There has been some confusion that COVID-19 is the 19th coronavirus disease, but the 19 refers to the year the new virus jumped to humans, 2019. In fact, "of the millions, perhaps billions, of coronaviruses, six were previously known to infect humans," The Washington Post reports.
Four cause colds that spread easily each winter, barely noticed. Another was responsible for the outbreak of severe acute respiratory syndrome that killed 774 people in 2003. Yet another sparked the outbreak of Middle East respiratory syndrome in 2012, which kills 34 percent of the people who contract it. But few do. SARS-CoV-2, the bad seed of the coronavirus family, is the seventh. It has managed to combine the infectiousness of its cold-causing cousins with some of the lethality of SARS and MERS. [The Washington Post]
"This is a virus that literally did not exist in humans six months ago," Geoffrey Barnes, an assistant professor at the University of Michigan, told the Post. "We had to rapidly learn how this virus impacts the human body and identify ways to treat it literally in a time-scale of weeks."
But scientists do know that coronaviruses invade the body by breaking into ACE2 receptors, which regulate blood pressure and are plentiful in the lungs, intestines, and kidneys. And they suspect the "corona" — or spikes on the outside of the virus — in the COVID-19 virus are more effective at attaching to the receptors, making it easier for them to infiltrate the cells to replicate, as the Post explains in this video.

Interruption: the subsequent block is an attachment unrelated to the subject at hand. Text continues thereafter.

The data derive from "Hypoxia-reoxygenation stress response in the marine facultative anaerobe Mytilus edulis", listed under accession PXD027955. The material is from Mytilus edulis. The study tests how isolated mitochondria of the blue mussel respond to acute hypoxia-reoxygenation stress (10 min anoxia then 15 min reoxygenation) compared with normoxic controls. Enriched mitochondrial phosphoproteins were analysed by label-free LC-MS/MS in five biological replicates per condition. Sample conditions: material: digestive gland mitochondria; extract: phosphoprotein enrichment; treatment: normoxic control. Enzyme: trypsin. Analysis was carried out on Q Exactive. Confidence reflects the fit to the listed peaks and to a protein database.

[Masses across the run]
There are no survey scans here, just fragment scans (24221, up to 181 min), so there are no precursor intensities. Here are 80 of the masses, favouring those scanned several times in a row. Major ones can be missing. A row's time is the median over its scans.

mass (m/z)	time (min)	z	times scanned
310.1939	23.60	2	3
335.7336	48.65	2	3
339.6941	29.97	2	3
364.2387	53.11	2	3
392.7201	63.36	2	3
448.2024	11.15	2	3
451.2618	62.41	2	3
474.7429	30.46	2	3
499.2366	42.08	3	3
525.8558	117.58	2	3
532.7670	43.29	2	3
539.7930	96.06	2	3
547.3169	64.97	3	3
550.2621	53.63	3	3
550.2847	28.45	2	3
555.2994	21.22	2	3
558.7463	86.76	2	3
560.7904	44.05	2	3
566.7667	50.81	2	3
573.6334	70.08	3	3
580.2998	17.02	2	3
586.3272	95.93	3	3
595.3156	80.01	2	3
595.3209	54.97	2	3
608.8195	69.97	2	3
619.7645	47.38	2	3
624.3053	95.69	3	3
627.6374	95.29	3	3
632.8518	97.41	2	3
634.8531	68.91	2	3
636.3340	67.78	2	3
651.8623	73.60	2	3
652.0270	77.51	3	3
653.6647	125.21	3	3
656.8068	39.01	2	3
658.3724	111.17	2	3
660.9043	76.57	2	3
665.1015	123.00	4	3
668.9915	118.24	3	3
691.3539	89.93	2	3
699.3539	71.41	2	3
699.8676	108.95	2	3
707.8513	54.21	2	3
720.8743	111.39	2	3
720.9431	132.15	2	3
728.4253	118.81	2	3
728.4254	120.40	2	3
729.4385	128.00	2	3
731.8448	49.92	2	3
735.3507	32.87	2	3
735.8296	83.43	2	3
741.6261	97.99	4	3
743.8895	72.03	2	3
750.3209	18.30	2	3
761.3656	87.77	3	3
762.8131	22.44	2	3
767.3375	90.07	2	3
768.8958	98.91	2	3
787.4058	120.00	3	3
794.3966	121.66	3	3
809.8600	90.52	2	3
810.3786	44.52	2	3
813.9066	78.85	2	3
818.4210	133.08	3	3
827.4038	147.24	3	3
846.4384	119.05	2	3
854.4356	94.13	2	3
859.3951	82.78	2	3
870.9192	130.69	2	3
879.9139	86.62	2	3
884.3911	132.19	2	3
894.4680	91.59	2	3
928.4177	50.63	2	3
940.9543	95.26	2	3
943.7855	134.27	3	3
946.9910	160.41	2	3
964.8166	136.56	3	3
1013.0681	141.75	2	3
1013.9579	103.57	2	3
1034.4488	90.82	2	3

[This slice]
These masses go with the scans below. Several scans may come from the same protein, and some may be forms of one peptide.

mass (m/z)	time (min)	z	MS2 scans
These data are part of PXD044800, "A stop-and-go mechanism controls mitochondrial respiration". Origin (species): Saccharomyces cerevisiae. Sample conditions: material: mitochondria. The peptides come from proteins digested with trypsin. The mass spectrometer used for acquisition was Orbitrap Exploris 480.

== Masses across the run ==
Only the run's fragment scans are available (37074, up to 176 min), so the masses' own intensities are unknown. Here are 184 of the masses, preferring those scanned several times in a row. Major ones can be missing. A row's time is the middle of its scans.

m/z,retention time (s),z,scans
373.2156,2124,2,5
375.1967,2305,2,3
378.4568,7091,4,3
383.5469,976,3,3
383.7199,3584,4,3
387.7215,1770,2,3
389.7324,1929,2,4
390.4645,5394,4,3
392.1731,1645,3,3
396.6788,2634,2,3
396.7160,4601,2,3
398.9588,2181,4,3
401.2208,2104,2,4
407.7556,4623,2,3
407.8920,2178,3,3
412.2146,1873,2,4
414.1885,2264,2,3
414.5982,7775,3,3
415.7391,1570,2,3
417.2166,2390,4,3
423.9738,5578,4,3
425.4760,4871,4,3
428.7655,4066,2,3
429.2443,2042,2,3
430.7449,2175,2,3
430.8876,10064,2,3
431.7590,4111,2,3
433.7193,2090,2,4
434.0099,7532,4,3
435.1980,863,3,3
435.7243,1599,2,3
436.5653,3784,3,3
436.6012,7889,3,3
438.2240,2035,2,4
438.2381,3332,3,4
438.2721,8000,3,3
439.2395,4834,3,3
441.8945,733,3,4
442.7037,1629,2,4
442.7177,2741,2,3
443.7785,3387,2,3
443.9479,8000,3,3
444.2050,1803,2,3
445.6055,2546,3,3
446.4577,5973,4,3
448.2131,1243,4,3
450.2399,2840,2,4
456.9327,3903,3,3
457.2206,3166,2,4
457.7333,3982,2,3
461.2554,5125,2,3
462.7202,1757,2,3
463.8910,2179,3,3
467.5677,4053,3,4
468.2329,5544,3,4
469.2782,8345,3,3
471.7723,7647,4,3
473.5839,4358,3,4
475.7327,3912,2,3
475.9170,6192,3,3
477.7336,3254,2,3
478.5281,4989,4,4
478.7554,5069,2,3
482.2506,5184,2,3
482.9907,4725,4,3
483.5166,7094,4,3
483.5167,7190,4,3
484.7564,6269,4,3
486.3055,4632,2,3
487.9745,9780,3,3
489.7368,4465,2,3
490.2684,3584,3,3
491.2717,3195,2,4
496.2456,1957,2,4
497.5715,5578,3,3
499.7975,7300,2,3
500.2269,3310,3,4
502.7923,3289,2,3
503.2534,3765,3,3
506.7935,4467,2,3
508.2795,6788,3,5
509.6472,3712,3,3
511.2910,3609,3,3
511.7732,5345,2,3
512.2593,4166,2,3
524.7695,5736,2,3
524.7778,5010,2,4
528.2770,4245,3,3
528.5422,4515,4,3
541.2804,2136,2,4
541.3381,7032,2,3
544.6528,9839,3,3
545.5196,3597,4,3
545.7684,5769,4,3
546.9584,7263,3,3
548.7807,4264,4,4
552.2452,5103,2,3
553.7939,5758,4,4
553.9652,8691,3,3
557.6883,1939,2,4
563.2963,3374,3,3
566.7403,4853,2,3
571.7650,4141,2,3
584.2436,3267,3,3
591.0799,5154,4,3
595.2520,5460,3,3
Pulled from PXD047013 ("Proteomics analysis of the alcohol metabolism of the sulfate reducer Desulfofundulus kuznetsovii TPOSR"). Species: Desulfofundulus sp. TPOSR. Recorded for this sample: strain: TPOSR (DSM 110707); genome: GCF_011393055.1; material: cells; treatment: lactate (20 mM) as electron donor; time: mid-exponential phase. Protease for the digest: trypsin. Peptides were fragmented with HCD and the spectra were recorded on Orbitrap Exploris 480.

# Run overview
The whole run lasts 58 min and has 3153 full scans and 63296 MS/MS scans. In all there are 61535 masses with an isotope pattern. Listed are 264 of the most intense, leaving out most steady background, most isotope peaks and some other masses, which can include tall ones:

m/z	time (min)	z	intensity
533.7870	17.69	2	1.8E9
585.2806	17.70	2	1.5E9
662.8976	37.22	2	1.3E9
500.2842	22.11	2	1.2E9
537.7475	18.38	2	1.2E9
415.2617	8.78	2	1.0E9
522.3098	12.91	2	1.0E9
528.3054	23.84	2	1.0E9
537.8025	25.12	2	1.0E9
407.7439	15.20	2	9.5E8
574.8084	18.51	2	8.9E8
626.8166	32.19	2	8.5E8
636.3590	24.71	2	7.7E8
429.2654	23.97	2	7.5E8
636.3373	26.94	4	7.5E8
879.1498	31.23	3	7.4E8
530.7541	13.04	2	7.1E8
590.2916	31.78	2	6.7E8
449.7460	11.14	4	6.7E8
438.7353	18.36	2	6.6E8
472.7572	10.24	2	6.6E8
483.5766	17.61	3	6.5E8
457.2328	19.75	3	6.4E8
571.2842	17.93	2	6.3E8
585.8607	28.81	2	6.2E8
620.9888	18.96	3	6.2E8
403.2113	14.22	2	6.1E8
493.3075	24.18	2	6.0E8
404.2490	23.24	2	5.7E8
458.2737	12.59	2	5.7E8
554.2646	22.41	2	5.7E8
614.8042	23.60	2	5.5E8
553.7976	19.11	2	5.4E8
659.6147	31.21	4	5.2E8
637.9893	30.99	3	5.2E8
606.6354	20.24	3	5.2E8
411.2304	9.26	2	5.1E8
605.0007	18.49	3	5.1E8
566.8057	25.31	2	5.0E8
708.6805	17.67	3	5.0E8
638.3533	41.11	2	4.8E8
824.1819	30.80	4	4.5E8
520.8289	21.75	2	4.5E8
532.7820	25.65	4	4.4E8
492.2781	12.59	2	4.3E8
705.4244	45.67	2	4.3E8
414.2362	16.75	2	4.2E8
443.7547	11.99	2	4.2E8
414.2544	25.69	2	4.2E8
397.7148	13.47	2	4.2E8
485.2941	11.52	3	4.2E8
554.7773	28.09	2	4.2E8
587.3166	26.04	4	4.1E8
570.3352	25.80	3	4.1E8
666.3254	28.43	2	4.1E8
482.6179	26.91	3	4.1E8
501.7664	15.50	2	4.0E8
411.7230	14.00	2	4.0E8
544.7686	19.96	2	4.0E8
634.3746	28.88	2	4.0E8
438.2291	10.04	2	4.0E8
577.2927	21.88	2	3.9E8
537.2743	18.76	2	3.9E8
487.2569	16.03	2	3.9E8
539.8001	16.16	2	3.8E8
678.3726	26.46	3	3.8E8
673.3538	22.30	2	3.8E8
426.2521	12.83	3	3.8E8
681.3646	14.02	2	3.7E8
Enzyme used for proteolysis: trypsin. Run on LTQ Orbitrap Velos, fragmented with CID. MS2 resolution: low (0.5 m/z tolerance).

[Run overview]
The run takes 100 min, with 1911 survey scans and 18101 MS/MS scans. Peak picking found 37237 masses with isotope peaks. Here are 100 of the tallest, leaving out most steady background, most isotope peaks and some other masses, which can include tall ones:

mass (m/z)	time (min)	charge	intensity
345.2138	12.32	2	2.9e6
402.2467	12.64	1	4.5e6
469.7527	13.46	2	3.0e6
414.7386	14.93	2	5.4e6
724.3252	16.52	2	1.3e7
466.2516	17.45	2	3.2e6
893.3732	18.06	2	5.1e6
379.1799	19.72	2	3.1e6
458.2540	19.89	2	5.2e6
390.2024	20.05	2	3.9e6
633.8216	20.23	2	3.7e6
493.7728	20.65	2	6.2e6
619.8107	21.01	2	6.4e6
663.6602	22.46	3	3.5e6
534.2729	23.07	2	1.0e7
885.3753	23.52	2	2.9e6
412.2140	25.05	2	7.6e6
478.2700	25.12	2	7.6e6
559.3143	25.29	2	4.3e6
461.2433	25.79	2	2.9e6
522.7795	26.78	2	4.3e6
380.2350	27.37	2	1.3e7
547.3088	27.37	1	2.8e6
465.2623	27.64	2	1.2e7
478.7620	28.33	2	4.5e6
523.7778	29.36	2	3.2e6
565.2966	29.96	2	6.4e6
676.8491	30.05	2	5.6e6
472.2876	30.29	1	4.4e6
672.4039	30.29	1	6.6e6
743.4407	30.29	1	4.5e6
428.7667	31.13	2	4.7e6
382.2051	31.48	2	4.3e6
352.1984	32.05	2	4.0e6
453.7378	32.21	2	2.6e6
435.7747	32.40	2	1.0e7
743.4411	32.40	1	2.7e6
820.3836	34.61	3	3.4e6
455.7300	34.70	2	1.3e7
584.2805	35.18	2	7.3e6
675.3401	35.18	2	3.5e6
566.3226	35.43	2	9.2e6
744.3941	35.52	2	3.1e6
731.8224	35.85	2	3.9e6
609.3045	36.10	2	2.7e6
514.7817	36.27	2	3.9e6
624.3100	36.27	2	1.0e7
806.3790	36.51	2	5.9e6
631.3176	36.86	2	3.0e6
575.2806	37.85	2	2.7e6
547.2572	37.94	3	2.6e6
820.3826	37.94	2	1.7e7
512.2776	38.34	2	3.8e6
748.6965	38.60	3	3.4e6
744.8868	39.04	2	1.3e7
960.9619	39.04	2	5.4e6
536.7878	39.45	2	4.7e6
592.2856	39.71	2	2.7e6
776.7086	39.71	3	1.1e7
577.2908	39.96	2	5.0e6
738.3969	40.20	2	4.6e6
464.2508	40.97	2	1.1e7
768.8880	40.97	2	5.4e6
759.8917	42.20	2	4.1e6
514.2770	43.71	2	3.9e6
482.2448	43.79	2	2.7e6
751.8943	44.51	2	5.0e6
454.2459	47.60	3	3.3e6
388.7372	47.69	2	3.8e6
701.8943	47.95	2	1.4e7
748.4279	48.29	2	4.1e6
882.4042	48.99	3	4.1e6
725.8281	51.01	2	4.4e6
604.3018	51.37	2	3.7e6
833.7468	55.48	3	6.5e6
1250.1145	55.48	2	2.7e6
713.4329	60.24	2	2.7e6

The coronavirus hijacking your cells "would be as if somebody walked into a car factory and snapped his fingers and said suddenly, 'You're making Twinkies!'" David Leib, chair of microbiology and immunology at Dartmouth College, told WGBH. "It takes the virus roughly 10 minutes to get inside that cell and then to begin its replication cycle," and within days "you are a walking bottle of virus."
The coronavirus had infected at least 4.1 million people around the world by early Monday, including 1.3 million in the U.S., and officially killed 282,727 people, including 79,528 in the U.S., according to Johns Hopkins University's tally.